Newburgh, NY asked in Divorce, Real Estate Law and Family Law for New York

Q: How do I add my mother to the deed of my home? I want to buyout my ex-husband's interest in the home & need her on there

I'm going through a divorce and am buying out my husband's interest in the home. My mom will be my co-borrower. The Bank states that I need to add my mother to the deed first before I am able to apply for a home equity loan. What documents do I need to in order to add her to the deed? I checked the Orange County NY Gov website and there are two forms: RP5217 (Real Property Transfer Report) and TP584 (Combined Real Estate Transfer Tax Return, Credit Line Mortgage Certificate, and Certification of Exemption from the Payment of Estimated Personal Income Tax). I'm not sure which one to use. Any assistance would help. Thank you.

2 Lawyer Answers
Carl Nelson
Carl Nelson

A: Both the RP 5217 and the TP 584 need to be prepared and submitted with the deed for filing. Pay close attention to the grantors (must be the same as the deed from which the owners’ acquired title) and to the grantees (to ensure you are taking title how you wish). Consider hiring an attorney, the cost will not be significant, and it may save you headache in the long run (county clerks sometimes reject filings if the forms are not proper).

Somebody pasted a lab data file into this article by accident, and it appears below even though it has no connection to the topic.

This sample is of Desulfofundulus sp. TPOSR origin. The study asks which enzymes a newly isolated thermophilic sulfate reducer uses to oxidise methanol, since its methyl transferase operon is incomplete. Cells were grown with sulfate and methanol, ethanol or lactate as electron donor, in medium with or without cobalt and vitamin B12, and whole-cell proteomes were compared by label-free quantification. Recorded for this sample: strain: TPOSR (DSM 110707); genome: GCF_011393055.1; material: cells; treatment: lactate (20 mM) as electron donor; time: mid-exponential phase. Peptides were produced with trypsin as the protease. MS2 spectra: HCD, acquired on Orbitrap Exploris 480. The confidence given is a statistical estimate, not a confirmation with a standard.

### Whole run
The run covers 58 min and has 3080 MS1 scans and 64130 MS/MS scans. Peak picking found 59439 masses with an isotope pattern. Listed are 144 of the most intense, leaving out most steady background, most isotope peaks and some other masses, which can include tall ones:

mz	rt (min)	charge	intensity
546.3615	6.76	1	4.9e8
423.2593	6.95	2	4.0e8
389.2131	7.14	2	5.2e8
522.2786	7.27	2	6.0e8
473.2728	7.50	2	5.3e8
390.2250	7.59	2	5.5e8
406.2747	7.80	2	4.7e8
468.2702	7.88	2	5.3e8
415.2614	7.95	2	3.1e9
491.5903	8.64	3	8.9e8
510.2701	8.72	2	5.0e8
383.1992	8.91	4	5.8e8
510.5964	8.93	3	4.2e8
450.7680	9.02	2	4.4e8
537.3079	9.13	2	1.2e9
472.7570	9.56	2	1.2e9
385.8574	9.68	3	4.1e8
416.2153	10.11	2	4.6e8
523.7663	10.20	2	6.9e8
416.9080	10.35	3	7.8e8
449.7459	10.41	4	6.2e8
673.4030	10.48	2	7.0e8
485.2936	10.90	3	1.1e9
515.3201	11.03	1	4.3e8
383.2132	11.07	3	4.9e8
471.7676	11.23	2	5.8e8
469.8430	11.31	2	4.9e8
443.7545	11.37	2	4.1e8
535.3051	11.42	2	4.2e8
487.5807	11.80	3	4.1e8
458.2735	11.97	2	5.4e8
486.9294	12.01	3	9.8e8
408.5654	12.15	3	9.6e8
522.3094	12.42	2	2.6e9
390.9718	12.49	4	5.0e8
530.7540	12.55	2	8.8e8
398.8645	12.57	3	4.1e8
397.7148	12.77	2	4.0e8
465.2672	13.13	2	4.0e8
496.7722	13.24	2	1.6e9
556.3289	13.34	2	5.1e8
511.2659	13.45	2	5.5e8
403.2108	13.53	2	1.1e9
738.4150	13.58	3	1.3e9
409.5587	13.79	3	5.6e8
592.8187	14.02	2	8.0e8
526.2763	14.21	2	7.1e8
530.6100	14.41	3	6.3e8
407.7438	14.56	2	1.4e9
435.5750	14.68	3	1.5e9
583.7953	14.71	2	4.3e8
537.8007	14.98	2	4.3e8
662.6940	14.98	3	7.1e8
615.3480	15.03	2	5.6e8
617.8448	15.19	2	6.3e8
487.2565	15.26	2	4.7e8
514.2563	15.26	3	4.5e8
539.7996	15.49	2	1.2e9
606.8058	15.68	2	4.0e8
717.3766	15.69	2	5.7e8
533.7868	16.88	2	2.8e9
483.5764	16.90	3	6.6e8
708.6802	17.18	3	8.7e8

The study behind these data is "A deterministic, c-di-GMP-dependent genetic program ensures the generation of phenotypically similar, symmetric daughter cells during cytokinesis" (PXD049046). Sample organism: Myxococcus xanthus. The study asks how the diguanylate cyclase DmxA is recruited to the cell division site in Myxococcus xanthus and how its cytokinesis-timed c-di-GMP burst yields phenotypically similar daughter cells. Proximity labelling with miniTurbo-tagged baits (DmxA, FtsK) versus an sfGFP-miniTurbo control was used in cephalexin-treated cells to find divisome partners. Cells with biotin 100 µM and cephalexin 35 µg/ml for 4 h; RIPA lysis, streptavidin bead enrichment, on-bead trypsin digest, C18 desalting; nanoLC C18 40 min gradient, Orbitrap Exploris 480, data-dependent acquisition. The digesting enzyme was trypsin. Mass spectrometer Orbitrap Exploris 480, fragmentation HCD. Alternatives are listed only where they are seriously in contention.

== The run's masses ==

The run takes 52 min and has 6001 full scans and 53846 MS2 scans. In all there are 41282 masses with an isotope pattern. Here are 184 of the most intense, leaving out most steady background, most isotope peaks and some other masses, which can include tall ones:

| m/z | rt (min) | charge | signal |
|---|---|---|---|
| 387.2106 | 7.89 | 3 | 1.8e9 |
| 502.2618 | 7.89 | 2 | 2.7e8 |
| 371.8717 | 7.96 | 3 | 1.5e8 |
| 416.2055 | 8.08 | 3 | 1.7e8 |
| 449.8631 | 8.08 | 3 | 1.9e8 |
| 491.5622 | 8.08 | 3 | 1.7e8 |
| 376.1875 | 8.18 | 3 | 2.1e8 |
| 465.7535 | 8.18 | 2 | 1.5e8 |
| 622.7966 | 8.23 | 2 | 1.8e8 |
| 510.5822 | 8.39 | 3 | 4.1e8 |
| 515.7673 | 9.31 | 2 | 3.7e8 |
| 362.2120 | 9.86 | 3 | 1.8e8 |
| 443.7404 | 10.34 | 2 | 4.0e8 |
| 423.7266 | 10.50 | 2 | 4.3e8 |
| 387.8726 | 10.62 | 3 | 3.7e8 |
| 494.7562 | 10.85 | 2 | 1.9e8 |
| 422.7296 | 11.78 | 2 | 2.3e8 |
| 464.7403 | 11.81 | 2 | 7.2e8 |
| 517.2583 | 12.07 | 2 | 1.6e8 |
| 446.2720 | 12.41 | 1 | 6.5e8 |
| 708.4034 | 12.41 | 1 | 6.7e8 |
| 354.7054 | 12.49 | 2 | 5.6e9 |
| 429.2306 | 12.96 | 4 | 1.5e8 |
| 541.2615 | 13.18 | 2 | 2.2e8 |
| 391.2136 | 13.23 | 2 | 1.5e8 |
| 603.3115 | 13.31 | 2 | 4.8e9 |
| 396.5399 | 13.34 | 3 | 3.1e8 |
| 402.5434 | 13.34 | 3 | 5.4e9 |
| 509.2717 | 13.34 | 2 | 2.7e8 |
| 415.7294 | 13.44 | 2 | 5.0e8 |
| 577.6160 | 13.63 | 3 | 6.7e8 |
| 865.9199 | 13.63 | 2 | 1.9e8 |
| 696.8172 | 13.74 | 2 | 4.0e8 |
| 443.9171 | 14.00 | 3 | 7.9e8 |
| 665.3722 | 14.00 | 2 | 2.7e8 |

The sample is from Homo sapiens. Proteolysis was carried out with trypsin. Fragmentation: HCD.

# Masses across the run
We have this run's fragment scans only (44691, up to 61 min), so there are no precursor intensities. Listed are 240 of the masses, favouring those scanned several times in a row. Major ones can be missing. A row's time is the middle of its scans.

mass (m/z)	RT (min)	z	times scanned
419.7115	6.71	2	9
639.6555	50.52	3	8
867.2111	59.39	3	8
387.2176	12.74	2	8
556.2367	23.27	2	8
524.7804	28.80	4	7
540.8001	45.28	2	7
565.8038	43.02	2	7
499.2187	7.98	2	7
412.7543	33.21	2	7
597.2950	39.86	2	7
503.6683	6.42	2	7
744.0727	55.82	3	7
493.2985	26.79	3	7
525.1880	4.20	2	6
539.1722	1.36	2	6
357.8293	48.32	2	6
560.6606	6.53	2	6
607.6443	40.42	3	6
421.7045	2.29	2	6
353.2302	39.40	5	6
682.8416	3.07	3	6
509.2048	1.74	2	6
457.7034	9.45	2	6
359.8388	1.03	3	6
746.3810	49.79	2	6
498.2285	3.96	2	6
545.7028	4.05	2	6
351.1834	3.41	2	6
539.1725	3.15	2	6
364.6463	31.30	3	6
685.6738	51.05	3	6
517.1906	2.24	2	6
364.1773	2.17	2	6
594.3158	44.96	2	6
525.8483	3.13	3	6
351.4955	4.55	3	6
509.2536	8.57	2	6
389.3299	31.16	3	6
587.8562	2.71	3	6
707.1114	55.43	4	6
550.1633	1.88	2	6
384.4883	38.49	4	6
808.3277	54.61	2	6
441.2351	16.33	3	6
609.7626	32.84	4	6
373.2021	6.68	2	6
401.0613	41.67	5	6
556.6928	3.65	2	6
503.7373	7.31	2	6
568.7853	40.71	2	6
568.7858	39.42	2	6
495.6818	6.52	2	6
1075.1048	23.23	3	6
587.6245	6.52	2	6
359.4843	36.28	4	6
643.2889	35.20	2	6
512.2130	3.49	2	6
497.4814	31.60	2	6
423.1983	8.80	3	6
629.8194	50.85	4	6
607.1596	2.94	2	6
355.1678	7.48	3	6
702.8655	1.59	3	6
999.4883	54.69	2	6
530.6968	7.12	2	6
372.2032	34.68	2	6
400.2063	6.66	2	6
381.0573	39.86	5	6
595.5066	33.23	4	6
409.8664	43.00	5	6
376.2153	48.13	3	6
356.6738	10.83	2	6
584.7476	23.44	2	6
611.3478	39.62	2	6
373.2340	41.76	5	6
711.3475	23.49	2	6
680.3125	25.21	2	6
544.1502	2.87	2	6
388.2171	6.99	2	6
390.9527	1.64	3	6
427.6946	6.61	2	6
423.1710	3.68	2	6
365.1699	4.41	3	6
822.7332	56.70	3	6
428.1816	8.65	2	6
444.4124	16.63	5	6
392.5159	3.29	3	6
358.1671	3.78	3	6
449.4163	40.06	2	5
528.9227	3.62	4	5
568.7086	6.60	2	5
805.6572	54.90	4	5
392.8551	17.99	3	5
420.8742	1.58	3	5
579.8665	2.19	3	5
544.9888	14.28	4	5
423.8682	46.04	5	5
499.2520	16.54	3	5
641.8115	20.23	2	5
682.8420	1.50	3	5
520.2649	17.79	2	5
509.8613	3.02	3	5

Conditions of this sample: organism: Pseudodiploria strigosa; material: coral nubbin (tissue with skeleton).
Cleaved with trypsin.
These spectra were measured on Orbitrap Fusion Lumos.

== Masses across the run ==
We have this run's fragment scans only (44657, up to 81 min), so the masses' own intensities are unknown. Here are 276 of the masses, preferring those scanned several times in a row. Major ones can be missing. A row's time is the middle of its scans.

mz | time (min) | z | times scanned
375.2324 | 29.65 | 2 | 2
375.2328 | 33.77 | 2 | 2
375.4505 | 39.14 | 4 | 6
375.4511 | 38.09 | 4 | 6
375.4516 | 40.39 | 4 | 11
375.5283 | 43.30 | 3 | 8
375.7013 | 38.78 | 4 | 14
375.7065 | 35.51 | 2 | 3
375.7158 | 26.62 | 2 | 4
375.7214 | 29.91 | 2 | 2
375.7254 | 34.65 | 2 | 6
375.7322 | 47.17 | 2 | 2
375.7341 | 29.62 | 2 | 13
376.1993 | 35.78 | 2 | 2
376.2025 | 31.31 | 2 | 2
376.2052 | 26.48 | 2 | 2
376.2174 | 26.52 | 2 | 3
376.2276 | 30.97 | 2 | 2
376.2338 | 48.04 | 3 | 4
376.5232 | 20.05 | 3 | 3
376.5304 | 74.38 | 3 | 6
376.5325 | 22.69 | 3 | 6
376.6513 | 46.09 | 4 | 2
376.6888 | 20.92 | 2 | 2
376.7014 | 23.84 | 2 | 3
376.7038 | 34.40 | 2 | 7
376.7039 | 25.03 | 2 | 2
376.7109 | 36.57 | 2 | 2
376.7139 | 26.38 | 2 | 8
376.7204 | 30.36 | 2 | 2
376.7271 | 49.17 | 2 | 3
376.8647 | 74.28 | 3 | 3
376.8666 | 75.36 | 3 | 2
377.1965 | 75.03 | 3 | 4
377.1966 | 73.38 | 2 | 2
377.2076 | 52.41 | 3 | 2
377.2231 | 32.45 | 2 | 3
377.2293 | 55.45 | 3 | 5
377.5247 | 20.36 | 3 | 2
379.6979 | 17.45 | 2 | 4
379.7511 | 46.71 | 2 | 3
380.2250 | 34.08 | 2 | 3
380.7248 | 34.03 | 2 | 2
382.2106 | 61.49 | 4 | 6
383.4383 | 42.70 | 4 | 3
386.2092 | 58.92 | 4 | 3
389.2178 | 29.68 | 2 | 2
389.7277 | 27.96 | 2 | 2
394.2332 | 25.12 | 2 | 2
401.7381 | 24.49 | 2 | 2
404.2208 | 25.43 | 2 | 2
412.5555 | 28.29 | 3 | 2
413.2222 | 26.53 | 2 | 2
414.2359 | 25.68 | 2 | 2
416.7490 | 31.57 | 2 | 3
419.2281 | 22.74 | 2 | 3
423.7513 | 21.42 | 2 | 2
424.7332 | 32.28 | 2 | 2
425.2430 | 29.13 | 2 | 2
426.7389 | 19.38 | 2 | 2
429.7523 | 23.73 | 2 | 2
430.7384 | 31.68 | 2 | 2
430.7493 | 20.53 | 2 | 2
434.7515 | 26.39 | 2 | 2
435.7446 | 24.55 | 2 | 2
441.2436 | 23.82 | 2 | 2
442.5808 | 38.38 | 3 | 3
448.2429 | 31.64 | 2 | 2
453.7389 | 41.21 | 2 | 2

David Marc Deemer agrees with this answer

Peter J. Weinman
Peter J. Weinman pro label Lawyers, want to be a Justia Connect Pro too? Learn more ›
  • Licensed in New York

A: Why does the bank need your mother to become an owner of your house so that she can co-sign your loan? There can be tax (costs and ramifications) and liability issues when adding someone to the title of your home, and this should not be done lightly - and certainly not at the request of someone at the bank who owes no duty to you. You need to retain an attorney to represent you in the refinance - maybe the attorney representing you in the divorce - to discuss and make sure it makes sense to add your mother to your deed. And to ensure it's done properly, assume that's what you decide.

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